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Archive for the ‘Opportunity’ Category

The Worst Of Times, The Best Of Times To Come?

Posted by imrananwar on March 13, 2009

Grim economic news is all around us. Not only are individuals facing the toughest economic times, businesses are hurting and entire industries are facing extinction. There has been a lot of discussion going on about several industries. Even though the headlines may be full of news about the problems faced by individual companies – like Citibank, AIG, Bank of America, General Motors and Chrysler – few are debating whether the entire automobile, banking, insurance or even real estate industries will shut down completely. But there are several industries whose very existence is being questioned.

These include the newspaper, music, book-publishing and Hollywood film industries. Each of these industries has been in flux for more than a decade. Each has had predictions associated with it that ranged from their growing even larger and more successful to completely dying within a matter of years. In the case of each of these industries, even more than changing consumer behavior, challenging economic times, bad management or unsustainable business models, the threat cited most frequently has been the Internet.

There are several key points I make to my consulting clients in the media and technology industries when starting a discussion on crafting their strategies for the next 10 and 20 years. The reality is that the Internet did change everything. What the Internet did was give every industry an opportunity to become stronger, more efficient, more effective and smarter. Or they had to choice simply to use the Internet as just another business tool – without any thought being given to reconsidering outdated business models.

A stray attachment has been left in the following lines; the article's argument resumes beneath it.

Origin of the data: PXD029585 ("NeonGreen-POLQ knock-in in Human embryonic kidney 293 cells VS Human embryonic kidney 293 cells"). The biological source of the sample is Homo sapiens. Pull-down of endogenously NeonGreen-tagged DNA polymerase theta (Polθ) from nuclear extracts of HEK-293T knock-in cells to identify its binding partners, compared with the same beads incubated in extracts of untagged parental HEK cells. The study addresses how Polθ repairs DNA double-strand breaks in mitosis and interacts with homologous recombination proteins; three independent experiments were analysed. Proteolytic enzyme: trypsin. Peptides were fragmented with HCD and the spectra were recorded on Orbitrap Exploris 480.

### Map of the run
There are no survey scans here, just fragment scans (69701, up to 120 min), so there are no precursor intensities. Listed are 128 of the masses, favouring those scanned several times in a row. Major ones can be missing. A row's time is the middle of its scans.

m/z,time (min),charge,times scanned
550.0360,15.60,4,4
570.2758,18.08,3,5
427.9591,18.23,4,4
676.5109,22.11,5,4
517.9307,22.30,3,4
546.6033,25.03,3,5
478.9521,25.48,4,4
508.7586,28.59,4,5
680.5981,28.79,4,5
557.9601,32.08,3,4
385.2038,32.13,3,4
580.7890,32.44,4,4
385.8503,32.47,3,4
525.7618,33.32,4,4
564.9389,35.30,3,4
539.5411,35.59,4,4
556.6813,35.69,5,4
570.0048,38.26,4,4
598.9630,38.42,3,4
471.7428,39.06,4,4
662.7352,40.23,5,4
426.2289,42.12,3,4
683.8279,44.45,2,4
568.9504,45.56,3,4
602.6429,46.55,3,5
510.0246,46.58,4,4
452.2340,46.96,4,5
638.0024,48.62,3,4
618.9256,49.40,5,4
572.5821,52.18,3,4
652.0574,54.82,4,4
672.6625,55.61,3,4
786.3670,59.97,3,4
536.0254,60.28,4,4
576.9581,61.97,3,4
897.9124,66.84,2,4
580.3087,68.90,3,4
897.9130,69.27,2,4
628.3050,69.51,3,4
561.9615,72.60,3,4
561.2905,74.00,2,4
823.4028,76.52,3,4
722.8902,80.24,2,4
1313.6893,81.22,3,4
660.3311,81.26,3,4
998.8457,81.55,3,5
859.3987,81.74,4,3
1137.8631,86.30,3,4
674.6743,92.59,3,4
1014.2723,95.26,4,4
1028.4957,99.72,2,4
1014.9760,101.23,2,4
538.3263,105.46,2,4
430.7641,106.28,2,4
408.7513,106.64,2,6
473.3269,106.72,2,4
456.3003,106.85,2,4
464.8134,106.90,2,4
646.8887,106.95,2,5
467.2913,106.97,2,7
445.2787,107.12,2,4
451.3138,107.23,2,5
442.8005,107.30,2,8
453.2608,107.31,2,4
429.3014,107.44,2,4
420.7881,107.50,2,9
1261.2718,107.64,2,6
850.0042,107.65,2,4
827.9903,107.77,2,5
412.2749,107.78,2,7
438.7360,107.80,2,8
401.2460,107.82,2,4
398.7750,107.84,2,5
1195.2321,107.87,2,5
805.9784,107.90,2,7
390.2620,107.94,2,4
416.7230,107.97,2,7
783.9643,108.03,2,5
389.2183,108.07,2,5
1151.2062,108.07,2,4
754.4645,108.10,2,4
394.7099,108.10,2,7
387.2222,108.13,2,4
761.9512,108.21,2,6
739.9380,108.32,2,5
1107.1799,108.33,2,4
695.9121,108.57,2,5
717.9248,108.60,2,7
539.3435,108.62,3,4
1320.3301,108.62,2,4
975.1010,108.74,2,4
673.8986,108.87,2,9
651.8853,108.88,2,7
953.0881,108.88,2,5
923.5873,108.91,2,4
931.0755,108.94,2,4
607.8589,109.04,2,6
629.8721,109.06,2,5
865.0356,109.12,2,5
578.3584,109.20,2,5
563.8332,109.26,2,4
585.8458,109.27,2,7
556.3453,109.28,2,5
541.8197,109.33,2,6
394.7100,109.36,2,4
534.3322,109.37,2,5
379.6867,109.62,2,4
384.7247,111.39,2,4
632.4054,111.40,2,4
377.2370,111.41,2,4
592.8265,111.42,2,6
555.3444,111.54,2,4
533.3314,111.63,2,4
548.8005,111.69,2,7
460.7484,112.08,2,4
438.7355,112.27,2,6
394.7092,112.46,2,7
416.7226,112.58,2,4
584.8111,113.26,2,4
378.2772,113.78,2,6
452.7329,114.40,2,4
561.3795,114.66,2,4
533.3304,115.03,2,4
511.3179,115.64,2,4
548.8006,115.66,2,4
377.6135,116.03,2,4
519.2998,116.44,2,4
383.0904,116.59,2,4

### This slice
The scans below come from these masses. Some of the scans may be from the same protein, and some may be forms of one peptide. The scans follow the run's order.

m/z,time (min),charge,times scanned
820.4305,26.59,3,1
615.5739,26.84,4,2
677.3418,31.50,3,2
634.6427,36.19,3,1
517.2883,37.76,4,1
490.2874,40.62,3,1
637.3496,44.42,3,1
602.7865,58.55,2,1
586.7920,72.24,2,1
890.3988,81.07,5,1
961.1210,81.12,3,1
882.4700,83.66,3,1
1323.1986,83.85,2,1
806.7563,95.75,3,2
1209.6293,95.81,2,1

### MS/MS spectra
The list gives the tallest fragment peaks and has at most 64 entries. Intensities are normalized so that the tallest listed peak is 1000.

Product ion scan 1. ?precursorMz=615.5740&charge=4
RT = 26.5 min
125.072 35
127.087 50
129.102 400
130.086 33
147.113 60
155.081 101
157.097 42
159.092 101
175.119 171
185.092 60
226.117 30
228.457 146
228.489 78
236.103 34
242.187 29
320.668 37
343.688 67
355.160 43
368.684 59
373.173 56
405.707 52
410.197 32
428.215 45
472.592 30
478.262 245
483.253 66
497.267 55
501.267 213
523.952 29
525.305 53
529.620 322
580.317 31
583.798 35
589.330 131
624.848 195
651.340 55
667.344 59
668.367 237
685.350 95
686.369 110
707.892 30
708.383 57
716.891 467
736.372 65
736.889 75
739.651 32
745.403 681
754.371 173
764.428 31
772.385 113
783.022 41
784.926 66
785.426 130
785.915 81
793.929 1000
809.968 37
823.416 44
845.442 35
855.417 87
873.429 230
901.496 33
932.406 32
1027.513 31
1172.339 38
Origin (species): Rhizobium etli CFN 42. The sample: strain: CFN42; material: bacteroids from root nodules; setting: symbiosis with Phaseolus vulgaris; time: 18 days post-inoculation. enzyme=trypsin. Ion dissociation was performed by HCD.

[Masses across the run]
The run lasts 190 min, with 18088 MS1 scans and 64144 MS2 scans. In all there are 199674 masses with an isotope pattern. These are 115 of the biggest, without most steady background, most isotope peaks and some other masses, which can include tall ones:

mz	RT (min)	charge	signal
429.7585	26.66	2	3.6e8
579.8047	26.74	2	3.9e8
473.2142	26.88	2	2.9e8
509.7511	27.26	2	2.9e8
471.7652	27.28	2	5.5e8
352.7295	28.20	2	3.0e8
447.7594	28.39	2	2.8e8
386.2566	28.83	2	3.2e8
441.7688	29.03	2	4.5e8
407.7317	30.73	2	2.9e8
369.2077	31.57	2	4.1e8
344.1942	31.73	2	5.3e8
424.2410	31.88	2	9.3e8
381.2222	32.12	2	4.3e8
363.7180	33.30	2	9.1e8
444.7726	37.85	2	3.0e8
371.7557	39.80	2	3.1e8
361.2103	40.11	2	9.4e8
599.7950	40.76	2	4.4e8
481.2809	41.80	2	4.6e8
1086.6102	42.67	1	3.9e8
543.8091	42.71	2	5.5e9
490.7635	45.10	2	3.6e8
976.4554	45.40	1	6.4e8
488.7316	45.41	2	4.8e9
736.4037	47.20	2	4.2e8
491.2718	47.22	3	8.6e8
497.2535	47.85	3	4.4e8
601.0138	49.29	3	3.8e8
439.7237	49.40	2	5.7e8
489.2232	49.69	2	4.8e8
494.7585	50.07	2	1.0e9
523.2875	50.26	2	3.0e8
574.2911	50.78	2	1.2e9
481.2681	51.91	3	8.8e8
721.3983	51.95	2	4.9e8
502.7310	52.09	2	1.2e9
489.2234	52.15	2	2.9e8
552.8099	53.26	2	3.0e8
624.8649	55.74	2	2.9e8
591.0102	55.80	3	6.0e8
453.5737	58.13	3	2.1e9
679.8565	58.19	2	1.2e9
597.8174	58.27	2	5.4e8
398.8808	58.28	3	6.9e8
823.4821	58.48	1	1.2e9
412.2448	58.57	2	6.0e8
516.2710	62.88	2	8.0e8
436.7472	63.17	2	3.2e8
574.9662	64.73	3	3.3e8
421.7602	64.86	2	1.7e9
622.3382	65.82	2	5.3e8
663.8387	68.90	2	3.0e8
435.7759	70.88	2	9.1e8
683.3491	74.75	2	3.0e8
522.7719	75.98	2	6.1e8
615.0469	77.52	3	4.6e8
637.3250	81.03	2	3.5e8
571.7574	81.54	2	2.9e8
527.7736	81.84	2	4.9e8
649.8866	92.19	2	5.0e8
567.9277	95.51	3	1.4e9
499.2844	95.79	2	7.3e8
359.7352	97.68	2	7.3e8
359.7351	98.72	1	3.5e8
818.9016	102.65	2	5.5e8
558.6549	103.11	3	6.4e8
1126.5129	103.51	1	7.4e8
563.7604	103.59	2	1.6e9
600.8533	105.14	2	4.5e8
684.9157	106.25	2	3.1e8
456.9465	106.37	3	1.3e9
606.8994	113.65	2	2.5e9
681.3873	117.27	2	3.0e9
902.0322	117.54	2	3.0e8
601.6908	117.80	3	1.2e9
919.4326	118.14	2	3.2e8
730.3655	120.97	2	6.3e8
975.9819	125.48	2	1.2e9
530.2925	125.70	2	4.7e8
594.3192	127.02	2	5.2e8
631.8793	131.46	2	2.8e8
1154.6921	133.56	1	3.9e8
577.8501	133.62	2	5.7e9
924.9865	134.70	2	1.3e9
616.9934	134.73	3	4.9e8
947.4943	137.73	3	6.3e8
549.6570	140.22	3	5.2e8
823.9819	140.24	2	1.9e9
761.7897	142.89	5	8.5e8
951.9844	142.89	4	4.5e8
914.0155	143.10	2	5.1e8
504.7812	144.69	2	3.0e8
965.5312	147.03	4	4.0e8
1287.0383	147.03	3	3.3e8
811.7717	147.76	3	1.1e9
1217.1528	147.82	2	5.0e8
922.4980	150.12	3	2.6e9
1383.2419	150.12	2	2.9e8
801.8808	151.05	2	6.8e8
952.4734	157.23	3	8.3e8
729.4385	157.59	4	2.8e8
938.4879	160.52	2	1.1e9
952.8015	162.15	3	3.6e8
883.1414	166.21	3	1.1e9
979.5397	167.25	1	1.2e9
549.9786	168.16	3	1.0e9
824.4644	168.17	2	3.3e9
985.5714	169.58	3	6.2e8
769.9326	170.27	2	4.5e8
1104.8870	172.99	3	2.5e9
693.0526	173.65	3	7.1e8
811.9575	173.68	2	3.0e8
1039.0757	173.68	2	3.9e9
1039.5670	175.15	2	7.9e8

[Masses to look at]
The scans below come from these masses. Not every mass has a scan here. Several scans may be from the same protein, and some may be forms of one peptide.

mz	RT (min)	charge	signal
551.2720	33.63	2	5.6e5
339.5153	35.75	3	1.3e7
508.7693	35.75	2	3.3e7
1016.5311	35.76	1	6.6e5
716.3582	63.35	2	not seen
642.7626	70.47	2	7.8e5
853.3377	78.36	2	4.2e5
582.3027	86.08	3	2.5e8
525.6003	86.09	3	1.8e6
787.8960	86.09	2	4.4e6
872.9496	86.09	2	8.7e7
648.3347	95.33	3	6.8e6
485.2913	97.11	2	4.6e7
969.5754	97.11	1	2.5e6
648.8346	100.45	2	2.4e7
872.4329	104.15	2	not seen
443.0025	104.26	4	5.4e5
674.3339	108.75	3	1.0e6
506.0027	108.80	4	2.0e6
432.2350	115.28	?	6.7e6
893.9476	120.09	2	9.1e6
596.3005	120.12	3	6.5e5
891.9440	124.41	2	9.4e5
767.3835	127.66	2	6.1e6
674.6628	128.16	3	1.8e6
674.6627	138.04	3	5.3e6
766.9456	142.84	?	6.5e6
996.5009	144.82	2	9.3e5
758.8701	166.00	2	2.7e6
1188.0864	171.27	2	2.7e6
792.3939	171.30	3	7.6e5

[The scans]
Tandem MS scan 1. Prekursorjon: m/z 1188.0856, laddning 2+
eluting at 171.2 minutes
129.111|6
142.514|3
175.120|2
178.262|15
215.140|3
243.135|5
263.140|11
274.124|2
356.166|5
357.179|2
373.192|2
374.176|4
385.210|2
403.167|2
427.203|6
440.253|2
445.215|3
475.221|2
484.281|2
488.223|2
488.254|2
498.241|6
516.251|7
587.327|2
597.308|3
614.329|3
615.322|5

The following four industries muddled along for the last 20 years. They talked about how they were leveraging the Internet. They even started several initiatives to show how they “got” the Internet. They bought nice domain names and set up slick websites. They even hired people and gave them fancy titles like Vice President of Internet Strategy etc. but they did not truly “get” it. They did not go back to the drawing board to re-evaluate their business models and see how the Internet could help or hurt, especially if bad economic times ever hit. That is exactly what the bad times did do. They hit, and they hit hard.

That is why these are the industries most at risk. A respected commentator and very powerful writer, Cory Doctorow, had written a good piece, in Internet Evolution, analyzing these four industries. He made some good points, but I had a slightly different opinion. Here is what I think about the following industries and how they can still survive, maybe even thrive, in the coming years.

– Newspapers

Even though old industries, and their biggest players, are often threatened by new technology – it can sometimes take 100 years or more for an entire industry to die. One way to ensure that death is for the industry not to take threats to its existence seriously. In the case of the newspaper industry it is already several hundred years old (well, almost).

In the past it survived by actively leveraging all the available new technologies, from the printing press to desktop publishing, not just to survive but to thrive.

When radio and TV started to be a threat to the printed newspaper, it was the newspaper owners that went on to own most of the radio and television stations. But that means they co-opted, not leveraged, the new technologies and challenging platforms.

The reason the newspaper is having such a hard time with the Internet, especially in these dire economic times, is two-fold.
One is that the element of huge investment requirements that former newspaper (and added radio/TV) empires were built on is now gone.

As a matter of fact, it is now a serious liability. Almost anyone can now start a “newspaper” or information service. Online news services now abound. There are even white label companies and websites allowing anybody to set up their own “newspaper” simply by slapping together a combination of news feeds from multiple sources. The newspaper industry, in the meantime, remains hobbled by huge investments in real estate, printing equipment, high salaries and administrative costs.

The second is still relying on the old economic business models. An over-reliance on advertising became a disaster when first the Internet took away a lot of the advertising revenue, and then the recession killed ad sales even more. I still think newspapers, as an industry, will not die any time soon. Newspapers still offer things online media cannot do at this time. Some are tangible, some intangible.